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QSR Feature
How Starbucks is Changing Packaging

If the test works and the mill can successfully turn the waste into cardboard, the rest of the U.S. Starbucks locations could potentially follow the same path. “I think the 2012 goal can be reached if there are resources dedicated to reaching that goal,” she says.

Of course, those resources must include facilities outside of Starbucks stores. Considering the amount of cups leaving Starbucks’ doors, a major component of the recycling infrastructure is the individual municipalities that host thousands of new paper coffee cups every day.

“Today the vast majority of our customers walk out our doors with their beverages and for us to be able to call our cups recyclable, we need to move well beyond just setting up recycle bins in our stores,” Hanna says. “Modifying and changing and enhancing the recycling infrastructure is not just a switch you can flip. It requires a lot of direct work with a lot of key cities, a lot of key communities.”

Geoff Rathbone, general manager of solid waste management services for the city of Toronto, participated in the Cup Summit as part of the city’s waste diversion efforts. He estimates that there are about one million paper coffee cups in circulation in Toronto per day and that the city has 5,000 or so public recycling bins in place to receive them—what he calls the largest public space recycling system in the world.

Toronto’s participation in the Cup Summit was important, Rathbone says, as the city looks for new ways to divert waste from its landfills. The city has run out of landfill space and, until recently, was shipping garbage to Michigan.

“What we’re trying to do is basically begin to define what we believe would be a cup that we could manage in our system,” Rathbone says, acknowledging that the city has to figure out a system to accept and separate the various materials in the cups in order to recycle them. “Our overall goal as a city is to divert 70 percent of waste from our landfill, and we’re currently diverting about 44 percent. So, in a way, each package, each piece of food waste must pull its own weight.”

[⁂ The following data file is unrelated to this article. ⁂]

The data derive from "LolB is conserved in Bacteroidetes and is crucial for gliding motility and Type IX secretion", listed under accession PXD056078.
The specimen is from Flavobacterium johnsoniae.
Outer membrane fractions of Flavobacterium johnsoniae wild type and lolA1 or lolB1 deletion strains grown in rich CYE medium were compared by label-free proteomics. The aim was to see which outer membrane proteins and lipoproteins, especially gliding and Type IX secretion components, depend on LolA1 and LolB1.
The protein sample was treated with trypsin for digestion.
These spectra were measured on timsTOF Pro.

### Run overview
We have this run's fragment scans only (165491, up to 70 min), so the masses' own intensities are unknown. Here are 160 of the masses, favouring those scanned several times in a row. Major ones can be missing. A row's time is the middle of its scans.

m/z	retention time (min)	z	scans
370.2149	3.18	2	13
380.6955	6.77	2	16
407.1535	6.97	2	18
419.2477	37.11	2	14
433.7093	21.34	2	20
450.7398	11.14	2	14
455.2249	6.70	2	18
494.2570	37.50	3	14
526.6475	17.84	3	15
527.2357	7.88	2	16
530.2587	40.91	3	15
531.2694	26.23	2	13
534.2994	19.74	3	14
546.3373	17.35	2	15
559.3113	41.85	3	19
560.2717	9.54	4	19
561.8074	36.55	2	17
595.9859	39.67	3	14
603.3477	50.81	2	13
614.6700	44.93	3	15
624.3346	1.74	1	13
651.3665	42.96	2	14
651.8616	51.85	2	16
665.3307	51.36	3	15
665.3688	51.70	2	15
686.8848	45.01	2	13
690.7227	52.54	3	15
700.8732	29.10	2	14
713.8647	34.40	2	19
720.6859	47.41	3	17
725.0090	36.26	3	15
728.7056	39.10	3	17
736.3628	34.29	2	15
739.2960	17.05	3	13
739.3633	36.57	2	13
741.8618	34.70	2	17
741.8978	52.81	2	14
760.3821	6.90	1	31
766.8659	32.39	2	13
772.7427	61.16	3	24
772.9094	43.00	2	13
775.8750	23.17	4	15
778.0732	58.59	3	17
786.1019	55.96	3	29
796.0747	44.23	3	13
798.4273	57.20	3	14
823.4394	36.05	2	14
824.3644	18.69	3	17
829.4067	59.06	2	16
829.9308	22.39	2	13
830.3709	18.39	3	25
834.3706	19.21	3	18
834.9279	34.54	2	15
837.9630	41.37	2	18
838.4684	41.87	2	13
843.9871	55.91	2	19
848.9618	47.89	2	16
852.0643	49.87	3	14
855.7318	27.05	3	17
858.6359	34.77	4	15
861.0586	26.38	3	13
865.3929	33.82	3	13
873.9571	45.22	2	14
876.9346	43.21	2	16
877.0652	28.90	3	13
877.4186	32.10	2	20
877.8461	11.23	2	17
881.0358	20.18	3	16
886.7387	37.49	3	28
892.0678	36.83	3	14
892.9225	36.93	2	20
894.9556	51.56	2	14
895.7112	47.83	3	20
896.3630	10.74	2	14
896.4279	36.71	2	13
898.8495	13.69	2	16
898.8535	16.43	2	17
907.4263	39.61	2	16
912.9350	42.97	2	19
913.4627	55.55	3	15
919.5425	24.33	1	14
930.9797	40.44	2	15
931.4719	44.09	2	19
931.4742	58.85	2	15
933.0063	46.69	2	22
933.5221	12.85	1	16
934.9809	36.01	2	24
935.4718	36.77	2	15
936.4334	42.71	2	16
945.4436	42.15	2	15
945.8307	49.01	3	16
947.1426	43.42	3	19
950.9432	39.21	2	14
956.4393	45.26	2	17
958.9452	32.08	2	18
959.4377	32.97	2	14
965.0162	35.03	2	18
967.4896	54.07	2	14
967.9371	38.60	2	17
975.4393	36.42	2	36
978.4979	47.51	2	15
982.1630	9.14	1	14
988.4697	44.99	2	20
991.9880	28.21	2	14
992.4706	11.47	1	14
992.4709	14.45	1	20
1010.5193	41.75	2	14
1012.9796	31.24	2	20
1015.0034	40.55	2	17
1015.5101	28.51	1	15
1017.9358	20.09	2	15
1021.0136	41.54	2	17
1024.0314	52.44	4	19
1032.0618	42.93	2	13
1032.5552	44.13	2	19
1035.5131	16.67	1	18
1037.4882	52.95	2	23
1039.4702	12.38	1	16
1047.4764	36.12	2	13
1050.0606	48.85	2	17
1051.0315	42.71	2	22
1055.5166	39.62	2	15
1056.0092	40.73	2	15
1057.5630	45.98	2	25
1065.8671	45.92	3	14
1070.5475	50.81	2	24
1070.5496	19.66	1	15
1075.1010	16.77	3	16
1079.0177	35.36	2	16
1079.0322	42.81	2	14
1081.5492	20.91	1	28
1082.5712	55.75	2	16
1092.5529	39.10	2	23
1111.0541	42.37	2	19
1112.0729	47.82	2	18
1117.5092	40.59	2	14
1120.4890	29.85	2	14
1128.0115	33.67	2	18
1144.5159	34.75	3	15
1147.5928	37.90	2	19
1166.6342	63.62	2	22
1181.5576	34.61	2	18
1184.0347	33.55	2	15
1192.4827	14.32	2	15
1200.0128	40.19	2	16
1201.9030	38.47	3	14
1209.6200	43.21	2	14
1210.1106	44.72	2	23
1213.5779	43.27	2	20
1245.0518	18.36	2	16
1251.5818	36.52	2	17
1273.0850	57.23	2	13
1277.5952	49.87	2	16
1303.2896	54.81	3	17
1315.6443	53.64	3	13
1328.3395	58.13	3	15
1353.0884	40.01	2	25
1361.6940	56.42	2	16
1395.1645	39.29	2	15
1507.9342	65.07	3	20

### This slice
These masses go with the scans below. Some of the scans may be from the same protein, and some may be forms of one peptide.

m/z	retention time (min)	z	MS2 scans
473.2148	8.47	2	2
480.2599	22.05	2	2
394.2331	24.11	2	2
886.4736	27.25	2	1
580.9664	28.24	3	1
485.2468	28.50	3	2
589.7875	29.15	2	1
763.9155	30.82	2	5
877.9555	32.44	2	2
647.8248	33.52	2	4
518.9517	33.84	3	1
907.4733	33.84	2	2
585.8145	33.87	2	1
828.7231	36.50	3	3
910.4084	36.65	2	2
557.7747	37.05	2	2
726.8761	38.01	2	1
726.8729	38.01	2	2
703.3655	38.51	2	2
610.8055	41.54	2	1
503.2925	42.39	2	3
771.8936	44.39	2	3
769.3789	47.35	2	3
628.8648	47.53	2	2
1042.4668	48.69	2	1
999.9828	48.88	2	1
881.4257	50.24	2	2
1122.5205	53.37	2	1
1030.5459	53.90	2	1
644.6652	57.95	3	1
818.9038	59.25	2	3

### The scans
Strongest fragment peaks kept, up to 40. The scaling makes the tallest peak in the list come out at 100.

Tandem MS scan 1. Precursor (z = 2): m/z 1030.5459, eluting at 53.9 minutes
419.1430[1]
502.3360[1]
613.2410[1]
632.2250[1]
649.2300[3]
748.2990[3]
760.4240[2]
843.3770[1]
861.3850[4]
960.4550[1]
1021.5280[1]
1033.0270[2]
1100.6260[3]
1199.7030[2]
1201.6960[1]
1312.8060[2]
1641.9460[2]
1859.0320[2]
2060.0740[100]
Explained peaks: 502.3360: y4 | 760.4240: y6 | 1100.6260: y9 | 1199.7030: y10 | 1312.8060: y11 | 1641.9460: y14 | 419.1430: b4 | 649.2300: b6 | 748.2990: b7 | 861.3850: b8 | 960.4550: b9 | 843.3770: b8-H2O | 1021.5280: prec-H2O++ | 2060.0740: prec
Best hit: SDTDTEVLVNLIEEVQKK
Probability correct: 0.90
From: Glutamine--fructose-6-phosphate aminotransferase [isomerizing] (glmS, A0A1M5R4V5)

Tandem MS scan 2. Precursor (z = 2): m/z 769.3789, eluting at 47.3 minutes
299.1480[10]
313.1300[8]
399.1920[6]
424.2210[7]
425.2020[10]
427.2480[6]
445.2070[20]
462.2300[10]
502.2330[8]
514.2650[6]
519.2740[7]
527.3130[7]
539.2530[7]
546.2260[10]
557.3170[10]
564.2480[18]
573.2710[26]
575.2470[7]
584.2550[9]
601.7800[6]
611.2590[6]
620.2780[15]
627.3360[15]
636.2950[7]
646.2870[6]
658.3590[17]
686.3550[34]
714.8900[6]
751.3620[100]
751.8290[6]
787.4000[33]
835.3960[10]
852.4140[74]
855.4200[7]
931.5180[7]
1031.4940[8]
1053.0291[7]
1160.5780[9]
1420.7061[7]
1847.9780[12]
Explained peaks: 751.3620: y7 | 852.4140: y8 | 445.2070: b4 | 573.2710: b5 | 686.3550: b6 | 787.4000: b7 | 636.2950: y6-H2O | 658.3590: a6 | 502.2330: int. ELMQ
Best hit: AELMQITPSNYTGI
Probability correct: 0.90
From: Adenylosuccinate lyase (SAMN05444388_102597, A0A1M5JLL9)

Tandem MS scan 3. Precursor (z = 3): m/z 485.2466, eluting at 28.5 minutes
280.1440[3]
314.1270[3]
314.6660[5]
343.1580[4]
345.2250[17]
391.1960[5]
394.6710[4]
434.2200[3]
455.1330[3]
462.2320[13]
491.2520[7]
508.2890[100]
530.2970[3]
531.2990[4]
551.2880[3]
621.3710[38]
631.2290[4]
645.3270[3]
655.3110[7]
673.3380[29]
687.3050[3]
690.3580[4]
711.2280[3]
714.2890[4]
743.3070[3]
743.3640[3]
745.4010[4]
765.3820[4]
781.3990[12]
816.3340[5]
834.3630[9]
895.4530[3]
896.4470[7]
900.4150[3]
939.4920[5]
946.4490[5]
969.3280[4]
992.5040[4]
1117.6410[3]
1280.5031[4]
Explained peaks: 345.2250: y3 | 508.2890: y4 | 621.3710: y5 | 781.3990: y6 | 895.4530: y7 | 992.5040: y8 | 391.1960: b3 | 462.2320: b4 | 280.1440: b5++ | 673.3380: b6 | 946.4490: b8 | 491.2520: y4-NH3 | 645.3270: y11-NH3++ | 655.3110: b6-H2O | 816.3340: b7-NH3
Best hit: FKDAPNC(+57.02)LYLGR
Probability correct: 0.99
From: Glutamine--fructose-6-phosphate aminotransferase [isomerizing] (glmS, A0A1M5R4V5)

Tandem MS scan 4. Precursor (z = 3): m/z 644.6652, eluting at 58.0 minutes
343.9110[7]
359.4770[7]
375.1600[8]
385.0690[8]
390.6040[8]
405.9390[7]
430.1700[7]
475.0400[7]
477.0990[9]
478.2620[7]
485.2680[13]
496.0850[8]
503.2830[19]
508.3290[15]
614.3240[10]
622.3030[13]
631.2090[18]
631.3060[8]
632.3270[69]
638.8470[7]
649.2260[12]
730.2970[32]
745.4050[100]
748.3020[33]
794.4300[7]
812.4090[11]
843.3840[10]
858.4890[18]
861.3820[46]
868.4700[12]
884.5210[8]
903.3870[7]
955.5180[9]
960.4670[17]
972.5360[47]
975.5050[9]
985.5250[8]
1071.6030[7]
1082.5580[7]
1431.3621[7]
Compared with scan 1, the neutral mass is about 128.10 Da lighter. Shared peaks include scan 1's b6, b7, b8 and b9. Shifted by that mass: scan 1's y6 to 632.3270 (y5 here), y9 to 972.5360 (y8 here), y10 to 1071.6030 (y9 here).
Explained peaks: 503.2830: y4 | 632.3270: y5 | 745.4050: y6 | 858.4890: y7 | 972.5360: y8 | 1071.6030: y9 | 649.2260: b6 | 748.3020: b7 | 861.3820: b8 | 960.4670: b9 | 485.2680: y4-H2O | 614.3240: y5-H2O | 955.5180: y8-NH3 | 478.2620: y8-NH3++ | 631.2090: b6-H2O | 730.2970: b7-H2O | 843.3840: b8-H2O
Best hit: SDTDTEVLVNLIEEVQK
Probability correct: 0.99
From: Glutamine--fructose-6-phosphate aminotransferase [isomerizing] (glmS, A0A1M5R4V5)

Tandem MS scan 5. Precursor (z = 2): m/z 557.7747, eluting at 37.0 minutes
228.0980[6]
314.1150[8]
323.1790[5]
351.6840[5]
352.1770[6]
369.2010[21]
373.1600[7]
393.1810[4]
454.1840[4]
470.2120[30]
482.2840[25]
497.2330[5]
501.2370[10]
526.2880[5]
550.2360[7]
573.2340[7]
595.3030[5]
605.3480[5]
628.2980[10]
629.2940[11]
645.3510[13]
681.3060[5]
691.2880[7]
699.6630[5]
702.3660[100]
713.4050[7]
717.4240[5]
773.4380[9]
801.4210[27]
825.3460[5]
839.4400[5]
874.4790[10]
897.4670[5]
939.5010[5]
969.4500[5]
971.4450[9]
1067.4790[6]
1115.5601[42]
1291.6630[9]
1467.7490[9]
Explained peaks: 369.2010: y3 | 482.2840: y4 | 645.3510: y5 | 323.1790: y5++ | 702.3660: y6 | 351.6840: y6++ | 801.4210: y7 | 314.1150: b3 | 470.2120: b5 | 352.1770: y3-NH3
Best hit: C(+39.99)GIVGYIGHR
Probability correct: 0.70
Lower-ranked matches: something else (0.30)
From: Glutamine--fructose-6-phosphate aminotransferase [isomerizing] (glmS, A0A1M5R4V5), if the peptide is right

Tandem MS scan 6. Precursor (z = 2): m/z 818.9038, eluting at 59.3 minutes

Starbucks’ efforts, according to Rathbone, are one step toward making the cup recycling a fluent, natural process. “Once we get direction of where the cup is going to go in the future, what it’s going to look like, then we can put the infrastructure in place to separate it and to recycle it,” he says. “It’s sort of this typical Catch-22 in that we need clarity on design, and design can not be done until everyone in the chain is involved.”

Where we are today
58 billion paper cups used each year
=
645,000 tons of waste
Removing cups would mean
-2.5 million CO2 equivalent greenhouse gases
=
450,000 cars off the road

Not everyone is ready to jump wholeheartedly on board with Starbucks’ plan.

Kristin Newman is the director of marketing and business strategy for the Memphis, Tennessee–based International Paper Company, which represents a few cogs in the wheel of a coffee cup’s life cycle. International Paper not only manufactures cup stock, but it also has a hand in the containerboard packaging and recycling business.

“We can see what needs to be done from a material-development perspective and then also the challenges of actually recovering this material for use,” Newman says. From International Paper’s perspective, however, Starbucks may not be taking into consideration a few important factors, including the contents of the cup.

“The cups, once they’re used, are contaminated,” she says. “They have coffee, milk, whatever anybody asks for. The preference would actually be to rinse that cup and then recycle it, but that doesn’t make a whole lot of sense in a store setting. Composting may be a more suitable outcome for our packaging materials after use because at that point you’re recovering both food waste and the packaging.”

Newman also says that Starbucks might not realize the vast number of players who have to get on board to make this initiative work. There are also regional differences throughout the U.S.—and the entire globe—to take into account. “They have a little bit of a Northwest mentality as they look at this,” she says. “The systems in Seattle are wonderful, the legislative organizations in Seattle and King County are very supportive of making these changes. If you go to some place like Chicago or even if you go to some place like L.A. and you talk about the budgetary issues that are being faced, the crime issues, the education issues, this is so minor to them.

“I applaud Starbucks for setting visionary goals that we all need to try and achieve,” she says, “but when you look at the priorities that this country is facing right now, I just don’t see that getting to it by 2012 is going to be reasonable.”

Hanna says that while the Starbucks initiative might be bold, the company believes it must use whatever pull it can to make positive change.

“We don’t want to be the all-knowing expert when it comes to packaging because we’re not,” he says. “But we do believe that we can use our brand presence, we can use our place in this sector right now to really be a catalyst for those changes and move those changes ahead quickly.”

He emphasizes that the recycling goal isn’t just a minor part of Starbucks’ business.

“The cup is our icon, it’s the symbol of Starbucks, it’s our brand image, and we need to get the cup right,” he says.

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Sam Oches is QSR’s associate editor.